What is it?
The Mercedes E Class is the cliché of estate cars. If anyone ever asks a motoring journalist ‘I have many things, what estate should I buy’, most reply with the big Merc. And this facelifted version does nothing to change that. Still want a massive boot and decent levels of comfort? Step this way, please.
Onto the details of what’s changed, then. The styling has been tweaked front and rear so that it lines up more closely with other, more recently launched Mercs. It’s definitely one of those hard-to-spot facelifts, especially on the Estate. The headlights are a bit more A Class in style and a bit stumpier, but it’s marginal stuff.
Under the skin, the overhauled electrical system means more advanced driver assistance systems, such as Active Speed Limit Assist, as well as 48V mild-hybrid technology across the range (although not this particular 400d).
The interior changes are more obvious. For the first time, the E Class gets the MBUX infotainment/navigation system, so the cockpit and screens feel a lot fresher. There are also digital instruments - again, very smart looking - while two 10.25-inch screens are now standard on all models. In our top-spec, and wordily-titled, AMG Line Night Edition Premium Plus, the screens are 12.3 inches. There’s also a new steering wheel design with a three-spoke, split-bar look, and featuring capacitive touch controls.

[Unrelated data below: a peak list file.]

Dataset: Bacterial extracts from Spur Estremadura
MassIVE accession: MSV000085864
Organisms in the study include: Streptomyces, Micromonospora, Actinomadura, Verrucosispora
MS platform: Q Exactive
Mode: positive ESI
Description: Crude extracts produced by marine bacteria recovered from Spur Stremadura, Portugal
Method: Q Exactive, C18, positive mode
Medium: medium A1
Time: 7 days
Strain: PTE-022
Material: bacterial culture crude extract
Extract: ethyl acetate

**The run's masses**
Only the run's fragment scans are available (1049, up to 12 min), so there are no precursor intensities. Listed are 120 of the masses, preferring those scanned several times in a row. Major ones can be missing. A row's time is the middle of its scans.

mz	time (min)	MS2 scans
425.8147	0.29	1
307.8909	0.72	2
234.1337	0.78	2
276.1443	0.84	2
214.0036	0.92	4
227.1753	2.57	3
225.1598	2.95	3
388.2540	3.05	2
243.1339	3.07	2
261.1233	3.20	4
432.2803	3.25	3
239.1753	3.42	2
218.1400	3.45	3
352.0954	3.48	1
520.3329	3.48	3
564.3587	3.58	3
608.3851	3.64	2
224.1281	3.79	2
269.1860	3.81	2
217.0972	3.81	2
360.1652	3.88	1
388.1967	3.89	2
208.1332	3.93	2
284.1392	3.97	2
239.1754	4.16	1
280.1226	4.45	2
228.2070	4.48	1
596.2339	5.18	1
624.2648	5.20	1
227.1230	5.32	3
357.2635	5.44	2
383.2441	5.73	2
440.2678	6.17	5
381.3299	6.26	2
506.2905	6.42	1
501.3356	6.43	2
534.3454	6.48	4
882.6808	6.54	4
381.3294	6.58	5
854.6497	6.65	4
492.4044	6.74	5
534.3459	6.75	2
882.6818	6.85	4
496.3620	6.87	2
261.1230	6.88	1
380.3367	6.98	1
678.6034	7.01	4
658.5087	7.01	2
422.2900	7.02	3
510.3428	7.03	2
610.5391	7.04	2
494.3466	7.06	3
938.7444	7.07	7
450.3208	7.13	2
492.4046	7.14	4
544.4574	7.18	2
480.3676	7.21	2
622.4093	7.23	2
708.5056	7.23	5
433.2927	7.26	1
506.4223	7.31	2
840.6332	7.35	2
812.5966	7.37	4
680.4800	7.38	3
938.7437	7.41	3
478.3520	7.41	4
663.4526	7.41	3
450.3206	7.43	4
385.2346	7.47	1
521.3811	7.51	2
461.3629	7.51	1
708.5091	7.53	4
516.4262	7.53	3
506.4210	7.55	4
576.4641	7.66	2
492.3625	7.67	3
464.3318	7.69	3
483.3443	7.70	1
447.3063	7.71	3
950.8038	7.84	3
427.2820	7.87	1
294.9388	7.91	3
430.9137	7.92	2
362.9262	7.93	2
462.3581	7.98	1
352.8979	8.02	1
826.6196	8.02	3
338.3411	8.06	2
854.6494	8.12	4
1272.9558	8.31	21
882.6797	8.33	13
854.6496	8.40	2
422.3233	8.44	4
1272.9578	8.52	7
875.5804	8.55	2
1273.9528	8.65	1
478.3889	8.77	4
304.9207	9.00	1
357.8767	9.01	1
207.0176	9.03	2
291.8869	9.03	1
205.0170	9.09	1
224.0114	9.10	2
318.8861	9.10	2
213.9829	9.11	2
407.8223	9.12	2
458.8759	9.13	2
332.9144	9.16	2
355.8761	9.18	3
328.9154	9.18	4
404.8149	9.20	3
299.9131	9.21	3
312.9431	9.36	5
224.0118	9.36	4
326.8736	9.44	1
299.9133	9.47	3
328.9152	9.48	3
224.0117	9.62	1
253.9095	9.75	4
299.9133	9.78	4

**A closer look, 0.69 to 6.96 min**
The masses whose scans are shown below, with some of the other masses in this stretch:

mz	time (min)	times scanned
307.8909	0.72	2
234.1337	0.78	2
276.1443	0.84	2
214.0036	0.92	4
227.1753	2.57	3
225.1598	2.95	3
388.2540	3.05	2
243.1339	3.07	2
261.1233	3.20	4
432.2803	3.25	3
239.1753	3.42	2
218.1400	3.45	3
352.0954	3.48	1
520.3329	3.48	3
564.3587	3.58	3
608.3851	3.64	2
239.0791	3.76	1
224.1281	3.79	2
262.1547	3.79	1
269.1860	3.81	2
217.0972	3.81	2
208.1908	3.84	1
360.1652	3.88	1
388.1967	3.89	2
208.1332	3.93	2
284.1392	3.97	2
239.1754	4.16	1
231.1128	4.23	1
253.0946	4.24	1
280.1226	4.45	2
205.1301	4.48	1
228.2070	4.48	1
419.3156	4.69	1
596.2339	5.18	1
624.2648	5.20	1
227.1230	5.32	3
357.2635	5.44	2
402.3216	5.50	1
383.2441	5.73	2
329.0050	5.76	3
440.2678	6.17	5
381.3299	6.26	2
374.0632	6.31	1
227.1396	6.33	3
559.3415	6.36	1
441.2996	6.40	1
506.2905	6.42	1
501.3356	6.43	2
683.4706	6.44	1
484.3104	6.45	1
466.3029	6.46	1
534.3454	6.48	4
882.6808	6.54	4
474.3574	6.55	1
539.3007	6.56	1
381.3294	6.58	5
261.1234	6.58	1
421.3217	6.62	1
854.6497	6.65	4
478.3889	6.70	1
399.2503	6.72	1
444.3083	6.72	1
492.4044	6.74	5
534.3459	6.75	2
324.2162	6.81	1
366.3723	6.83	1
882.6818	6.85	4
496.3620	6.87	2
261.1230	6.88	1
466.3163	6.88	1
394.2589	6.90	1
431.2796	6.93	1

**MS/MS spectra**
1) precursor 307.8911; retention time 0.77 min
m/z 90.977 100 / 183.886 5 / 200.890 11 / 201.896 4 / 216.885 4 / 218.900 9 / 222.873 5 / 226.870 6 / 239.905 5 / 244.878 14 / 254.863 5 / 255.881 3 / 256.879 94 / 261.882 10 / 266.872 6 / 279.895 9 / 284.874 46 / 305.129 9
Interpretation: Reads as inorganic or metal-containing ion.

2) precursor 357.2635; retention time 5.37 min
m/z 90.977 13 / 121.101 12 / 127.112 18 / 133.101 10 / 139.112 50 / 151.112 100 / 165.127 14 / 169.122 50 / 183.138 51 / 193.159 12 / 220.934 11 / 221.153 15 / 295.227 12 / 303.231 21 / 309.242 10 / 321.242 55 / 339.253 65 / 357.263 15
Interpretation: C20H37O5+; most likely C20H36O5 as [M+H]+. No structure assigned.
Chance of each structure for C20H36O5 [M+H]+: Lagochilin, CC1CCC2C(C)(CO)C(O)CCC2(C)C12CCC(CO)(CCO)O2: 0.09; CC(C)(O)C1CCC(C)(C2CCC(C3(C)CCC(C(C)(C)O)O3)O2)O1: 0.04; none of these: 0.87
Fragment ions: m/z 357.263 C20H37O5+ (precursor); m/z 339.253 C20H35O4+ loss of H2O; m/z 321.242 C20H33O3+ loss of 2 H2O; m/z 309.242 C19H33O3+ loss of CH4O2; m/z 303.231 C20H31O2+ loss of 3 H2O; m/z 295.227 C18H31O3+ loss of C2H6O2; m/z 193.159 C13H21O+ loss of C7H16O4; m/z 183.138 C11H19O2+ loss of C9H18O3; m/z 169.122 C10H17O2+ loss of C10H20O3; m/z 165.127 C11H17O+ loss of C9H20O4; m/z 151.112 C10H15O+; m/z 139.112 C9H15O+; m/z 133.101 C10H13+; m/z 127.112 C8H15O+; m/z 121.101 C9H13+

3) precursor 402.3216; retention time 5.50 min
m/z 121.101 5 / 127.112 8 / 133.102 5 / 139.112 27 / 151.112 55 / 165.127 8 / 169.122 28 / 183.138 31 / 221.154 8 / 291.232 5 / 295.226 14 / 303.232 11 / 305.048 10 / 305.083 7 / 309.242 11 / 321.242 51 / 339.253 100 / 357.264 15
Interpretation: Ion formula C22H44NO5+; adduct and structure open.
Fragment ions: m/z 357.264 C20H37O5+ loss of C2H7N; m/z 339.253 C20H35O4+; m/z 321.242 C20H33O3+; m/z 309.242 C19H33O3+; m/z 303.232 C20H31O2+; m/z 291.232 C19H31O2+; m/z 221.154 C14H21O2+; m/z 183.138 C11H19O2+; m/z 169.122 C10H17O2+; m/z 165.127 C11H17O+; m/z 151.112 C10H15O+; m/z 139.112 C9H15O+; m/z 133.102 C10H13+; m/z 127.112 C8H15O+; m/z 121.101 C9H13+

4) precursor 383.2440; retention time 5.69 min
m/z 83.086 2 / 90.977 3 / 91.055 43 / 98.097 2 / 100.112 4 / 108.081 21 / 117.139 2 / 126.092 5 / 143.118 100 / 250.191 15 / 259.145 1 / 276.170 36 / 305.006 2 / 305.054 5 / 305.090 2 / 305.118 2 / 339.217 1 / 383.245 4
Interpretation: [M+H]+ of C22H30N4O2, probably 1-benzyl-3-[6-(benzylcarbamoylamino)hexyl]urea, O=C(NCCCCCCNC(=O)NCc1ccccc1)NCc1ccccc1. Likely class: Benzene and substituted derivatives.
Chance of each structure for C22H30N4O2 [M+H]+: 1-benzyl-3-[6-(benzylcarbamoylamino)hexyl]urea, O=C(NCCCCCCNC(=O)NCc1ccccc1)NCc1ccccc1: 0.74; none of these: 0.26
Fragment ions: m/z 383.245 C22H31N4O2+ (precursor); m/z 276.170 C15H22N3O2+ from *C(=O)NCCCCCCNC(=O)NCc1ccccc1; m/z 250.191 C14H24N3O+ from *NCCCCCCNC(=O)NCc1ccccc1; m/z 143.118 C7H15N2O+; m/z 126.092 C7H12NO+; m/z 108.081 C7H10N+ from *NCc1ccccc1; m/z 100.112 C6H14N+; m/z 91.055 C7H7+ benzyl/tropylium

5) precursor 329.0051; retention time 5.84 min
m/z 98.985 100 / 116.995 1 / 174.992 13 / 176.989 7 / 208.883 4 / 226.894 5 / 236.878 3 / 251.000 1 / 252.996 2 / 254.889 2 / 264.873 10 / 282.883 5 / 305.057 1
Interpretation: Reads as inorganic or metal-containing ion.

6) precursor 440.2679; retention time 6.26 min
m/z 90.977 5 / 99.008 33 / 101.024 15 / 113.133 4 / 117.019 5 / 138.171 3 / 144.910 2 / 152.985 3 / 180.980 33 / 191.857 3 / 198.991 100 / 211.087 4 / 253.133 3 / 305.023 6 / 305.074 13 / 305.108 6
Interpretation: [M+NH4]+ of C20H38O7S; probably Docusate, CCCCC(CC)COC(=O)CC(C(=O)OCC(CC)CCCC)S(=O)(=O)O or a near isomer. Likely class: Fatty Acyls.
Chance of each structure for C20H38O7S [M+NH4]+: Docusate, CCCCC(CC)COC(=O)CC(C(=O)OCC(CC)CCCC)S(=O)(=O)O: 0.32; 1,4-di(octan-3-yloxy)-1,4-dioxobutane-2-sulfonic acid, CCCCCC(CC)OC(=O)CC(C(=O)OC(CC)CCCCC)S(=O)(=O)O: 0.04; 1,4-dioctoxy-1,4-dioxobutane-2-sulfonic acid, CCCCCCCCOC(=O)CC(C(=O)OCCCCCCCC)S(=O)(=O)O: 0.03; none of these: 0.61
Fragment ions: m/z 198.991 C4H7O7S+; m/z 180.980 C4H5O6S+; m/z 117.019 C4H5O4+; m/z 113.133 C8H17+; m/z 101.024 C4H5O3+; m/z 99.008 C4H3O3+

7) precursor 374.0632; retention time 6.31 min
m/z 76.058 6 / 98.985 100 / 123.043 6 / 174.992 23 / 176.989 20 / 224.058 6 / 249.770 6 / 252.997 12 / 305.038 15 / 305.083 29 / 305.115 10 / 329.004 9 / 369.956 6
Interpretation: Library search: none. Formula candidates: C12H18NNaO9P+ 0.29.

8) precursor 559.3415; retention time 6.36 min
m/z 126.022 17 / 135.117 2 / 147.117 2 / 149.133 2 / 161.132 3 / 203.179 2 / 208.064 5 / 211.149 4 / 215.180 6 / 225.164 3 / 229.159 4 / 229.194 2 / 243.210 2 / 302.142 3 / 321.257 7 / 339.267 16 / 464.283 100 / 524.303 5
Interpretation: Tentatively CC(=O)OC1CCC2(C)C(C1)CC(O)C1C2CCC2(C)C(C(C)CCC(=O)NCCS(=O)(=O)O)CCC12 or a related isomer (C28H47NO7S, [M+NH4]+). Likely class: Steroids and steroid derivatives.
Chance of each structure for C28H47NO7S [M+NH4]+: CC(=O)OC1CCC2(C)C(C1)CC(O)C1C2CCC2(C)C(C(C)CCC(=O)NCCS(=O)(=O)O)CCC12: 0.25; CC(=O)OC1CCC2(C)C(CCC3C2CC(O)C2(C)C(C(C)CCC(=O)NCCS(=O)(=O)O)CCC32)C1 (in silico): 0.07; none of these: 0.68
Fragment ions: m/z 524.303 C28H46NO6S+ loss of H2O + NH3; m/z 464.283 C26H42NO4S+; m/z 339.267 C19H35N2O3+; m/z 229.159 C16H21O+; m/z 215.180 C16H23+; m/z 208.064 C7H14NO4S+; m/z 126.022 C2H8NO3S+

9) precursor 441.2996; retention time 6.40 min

The middle screen is touchscreen but in truth you rarely bother as it’s easy to control - and safer - from the buttons and touchpad arrangement that sits in front of the centre armrest. It’s one of the better systems to program on the move, although still not as intuitive as BMW’s.
Or, you can control the infotainment from the touch control buttons on the steering wheel, which features a new three-spoke, split-bar design. There are certainly plenty of them, working a multitude of tasks, but they’re still fiddly. Fewer and physical for the new E, please.
Mercedes has wisely left the boot alone so it’s still vast. At either 640 or 1820 litres depending on how you’ve got the seats, it comfortably beats all the rivals. Happily, there are two handy seat releases towards the rear of the boot, so there’s no ungraceful clambering required to get the fully flat load floor. Cleverly, when you fold the rear seats, the front two chairs move forward slightly so the rears don’t get caught. A small thing, but no less welcome for it.